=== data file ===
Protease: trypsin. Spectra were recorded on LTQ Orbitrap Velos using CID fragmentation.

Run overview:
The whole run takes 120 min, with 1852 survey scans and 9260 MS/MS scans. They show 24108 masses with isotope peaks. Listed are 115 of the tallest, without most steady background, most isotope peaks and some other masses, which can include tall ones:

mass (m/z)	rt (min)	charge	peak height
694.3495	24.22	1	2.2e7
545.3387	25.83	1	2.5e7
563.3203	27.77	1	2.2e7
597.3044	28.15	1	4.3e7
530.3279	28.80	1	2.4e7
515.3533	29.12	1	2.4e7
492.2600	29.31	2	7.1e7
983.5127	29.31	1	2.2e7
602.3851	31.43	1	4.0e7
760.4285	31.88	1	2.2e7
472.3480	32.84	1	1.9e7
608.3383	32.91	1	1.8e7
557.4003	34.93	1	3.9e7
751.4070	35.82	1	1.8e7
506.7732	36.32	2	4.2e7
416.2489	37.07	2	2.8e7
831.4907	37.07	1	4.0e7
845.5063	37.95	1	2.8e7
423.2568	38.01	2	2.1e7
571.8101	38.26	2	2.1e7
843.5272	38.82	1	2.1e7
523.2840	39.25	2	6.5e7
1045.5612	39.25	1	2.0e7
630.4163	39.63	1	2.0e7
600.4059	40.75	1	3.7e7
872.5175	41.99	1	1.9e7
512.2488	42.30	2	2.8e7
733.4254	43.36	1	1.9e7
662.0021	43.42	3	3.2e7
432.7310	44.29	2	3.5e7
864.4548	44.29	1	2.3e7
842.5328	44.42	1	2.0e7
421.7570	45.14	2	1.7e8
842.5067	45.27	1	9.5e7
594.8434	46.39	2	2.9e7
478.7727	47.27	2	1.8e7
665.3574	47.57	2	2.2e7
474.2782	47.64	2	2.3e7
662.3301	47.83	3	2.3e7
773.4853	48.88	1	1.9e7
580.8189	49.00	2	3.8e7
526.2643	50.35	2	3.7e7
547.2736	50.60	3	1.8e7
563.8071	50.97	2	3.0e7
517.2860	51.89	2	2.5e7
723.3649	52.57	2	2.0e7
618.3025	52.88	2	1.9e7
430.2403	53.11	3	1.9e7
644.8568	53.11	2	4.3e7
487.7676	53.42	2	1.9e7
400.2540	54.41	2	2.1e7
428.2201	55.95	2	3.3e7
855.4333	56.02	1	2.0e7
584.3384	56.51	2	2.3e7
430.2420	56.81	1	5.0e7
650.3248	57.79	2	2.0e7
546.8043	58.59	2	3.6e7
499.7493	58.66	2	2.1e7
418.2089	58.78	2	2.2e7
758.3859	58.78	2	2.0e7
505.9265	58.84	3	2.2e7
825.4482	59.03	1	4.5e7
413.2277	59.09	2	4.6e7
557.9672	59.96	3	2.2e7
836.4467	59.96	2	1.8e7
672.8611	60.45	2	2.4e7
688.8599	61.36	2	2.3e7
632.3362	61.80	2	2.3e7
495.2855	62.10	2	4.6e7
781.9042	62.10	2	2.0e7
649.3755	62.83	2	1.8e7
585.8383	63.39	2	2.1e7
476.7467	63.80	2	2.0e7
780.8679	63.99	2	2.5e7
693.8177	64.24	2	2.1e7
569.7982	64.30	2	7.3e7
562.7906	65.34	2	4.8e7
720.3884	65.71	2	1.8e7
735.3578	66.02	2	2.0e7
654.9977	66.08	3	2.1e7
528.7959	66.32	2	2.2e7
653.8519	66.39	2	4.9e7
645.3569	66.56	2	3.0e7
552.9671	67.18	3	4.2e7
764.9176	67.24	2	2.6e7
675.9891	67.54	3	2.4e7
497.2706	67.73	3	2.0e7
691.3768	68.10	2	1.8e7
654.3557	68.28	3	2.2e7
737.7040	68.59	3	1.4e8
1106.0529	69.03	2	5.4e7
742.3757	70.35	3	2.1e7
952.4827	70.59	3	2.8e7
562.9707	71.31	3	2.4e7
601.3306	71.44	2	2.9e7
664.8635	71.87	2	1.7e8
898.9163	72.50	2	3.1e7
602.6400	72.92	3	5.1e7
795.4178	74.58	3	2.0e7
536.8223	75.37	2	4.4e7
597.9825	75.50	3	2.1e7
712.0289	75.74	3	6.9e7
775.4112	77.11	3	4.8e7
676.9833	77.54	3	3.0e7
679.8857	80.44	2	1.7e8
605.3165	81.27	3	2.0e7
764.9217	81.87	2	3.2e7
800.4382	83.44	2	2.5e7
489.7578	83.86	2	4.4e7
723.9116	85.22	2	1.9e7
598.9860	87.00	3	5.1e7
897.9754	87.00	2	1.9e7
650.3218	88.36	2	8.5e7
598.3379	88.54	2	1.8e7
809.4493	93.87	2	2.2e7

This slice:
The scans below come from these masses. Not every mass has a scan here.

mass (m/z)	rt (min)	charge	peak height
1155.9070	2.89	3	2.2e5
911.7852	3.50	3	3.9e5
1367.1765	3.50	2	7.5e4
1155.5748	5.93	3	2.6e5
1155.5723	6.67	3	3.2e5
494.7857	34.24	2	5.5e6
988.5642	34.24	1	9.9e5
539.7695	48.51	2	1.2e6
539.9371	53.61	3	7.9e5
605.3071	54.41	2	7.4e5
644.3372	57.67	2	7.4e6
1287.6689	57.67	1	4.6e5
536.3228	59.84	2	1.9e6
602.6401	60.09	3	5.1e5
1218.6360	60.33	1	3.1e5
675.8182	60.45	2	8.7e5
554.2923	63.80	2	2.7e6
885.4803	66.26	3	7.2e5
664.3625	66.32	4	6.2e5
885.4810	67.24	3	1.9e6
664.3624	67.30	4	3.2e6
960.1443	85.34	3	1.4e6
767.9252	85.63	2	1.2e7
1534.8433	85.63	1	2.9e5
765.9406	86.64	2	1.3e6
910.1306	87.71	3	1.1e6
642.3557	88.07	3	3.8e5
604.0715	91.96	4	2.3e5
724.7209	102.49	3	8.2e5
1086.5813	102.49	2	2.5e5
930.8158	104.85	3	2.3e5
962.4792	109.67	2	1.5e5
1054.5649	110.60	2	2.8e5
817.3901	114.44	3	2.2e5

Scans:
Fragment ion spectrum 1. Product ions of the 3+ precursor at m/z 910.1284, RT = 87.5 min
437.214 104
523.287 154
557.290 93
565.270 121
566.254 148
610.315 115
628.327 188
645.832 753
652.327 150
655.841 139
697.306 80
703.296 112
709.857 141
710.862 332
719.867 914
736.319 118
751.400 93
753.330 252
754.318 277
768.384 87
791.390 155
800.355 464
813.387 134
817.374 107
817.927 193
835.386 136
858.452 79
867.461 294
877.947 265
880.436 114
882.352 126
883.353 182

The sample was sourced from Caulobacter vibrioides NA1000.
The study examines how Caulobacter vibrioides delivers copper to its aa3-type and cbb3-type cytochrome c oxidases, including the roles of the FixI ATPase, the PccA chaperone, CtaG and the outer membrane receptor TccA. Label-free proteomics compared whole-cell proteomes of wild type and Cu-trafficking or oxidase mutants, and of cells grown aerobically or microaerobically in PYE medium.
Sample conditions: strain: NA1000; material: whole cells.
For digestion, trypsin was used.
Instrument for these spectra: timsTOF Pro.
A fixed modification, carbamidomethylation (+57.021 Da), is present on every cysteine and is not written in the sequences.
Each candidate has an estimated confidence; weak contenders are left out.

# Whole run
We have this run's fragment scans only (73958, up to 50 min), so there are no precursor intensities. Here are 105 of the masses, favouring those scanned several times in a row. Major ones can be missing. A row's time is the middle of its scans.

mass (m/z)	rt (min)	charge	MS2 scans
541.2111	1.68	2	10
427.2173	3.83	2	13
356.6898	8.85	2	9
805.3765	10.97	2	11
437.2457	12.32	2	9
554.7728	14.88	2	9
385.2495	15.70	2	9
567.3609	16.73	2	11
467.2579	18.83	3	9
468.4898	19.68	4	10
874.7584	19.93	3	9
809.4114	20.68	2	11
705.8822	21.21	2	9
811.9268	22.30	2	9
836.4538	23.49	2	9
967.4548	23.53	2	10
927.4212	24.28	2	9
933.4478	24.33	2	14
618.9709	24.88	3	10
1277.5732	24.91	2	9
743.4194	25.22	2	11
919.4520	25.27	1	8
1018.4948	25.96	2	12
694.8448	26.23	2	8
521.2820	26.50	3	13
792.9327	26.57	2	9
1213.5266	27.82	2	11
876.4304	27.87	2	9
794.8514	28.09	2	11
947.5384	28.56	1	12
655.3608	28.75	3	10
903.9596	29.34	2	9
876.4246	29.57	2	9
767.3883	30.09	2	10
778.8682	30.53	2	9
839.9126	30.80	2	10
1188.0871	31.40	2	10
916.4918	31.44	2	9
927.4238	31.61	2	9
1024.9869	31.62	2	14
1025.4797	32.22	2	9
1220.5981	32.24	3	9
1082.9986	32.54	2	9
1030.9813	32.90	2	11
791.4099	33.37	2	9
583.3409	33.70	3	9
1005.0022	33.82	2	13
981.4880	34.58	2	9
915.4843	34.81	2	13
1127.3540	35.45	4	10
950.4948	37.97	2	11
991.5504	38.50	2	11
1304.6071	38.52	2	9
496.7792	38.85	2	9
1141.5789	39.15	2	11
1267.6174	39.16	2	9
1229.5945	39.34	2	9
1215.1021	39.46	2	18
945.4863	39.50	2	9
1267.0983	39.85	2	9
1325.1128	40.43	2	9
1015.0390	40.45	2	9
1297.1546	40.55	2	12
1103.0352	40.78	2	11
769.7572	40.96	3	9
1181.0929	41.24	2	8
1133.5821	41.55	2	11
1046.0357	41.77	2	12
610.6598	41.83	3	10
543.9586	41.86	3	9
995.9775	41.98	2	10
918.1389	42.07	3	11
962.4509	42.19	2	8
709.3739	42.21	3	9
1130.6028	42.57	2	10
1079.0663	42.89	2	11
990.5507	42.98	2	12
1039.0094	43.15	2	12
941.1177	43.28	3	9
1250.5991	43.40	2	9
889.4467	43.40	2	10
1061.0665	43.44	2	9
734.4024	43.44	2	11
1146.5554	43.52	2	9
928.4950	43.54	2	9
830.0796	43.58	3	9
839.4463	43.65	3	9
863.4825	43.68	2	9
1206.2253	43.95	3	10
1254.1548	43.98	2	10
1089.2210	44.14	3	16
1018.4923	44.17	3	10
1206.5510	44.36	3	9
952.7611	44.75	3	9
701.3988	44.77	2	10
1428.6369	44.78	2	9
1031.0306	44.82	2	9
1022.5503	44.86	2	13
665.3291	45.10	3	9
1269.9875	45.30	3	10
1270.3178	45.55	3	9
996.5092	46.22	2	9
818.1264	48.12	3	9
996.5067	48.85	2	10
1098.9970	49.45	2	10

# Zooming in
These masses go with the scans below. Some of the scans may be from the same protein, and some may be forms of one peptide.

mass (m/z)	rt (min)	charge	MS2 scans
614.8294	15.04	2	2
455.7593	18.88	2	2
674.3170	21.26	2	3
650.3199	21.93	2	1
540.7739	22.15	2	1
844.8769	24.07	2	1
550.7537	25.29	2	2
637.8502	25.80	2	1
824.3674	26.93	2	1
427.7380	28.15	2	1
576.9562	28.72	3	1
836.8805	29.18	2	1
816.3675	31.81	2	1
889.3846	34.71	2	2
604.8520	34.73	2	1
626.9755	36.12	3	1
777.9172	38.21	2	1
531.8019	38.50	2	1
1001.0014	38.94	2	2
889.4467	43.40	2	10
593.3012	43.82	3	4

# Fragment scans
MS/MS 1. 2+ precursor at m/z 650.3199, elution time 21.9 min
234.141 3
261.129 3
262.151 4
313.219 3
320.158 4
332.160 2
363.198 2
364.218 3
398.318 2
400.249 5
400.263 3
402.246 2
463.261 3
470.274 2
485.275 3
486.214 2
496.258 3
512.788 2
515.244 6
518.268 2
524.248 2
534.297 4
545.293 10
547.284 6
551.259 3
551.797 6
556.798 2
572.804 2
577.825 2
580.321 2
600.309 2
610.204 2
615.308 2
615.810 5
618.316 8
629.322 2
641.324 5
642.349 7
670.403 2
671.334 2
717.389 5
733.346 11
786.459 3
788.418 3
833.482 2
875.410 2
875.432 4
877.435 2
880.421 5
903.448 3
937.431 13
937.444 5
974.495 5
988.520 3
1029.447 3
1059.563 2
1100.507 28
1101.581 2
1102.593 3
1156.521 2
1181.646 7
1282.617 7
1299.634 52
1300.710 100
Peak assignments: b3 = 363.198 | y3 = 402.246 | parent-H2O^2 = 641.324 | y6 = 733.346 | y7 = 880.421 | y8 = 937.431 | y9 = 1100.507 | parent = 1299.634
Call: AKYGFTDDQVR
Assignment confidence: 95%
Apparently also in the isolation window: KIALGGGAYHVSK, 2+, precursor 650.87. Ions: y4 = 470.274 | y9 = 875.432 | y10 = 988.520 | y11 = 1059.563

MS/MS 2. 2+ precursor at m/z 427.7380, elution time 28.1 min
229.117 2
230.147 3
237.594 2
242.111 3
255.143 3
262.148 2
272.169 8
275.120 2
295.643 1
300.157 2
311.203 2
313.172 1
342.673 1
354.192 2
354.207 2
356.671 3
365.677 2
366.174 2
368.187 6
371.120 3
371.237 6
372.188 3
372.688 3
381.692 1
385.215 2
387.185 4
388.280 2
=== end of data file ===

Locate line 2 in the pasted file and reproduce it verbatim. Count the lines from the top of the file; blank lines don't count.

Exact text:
Run overview: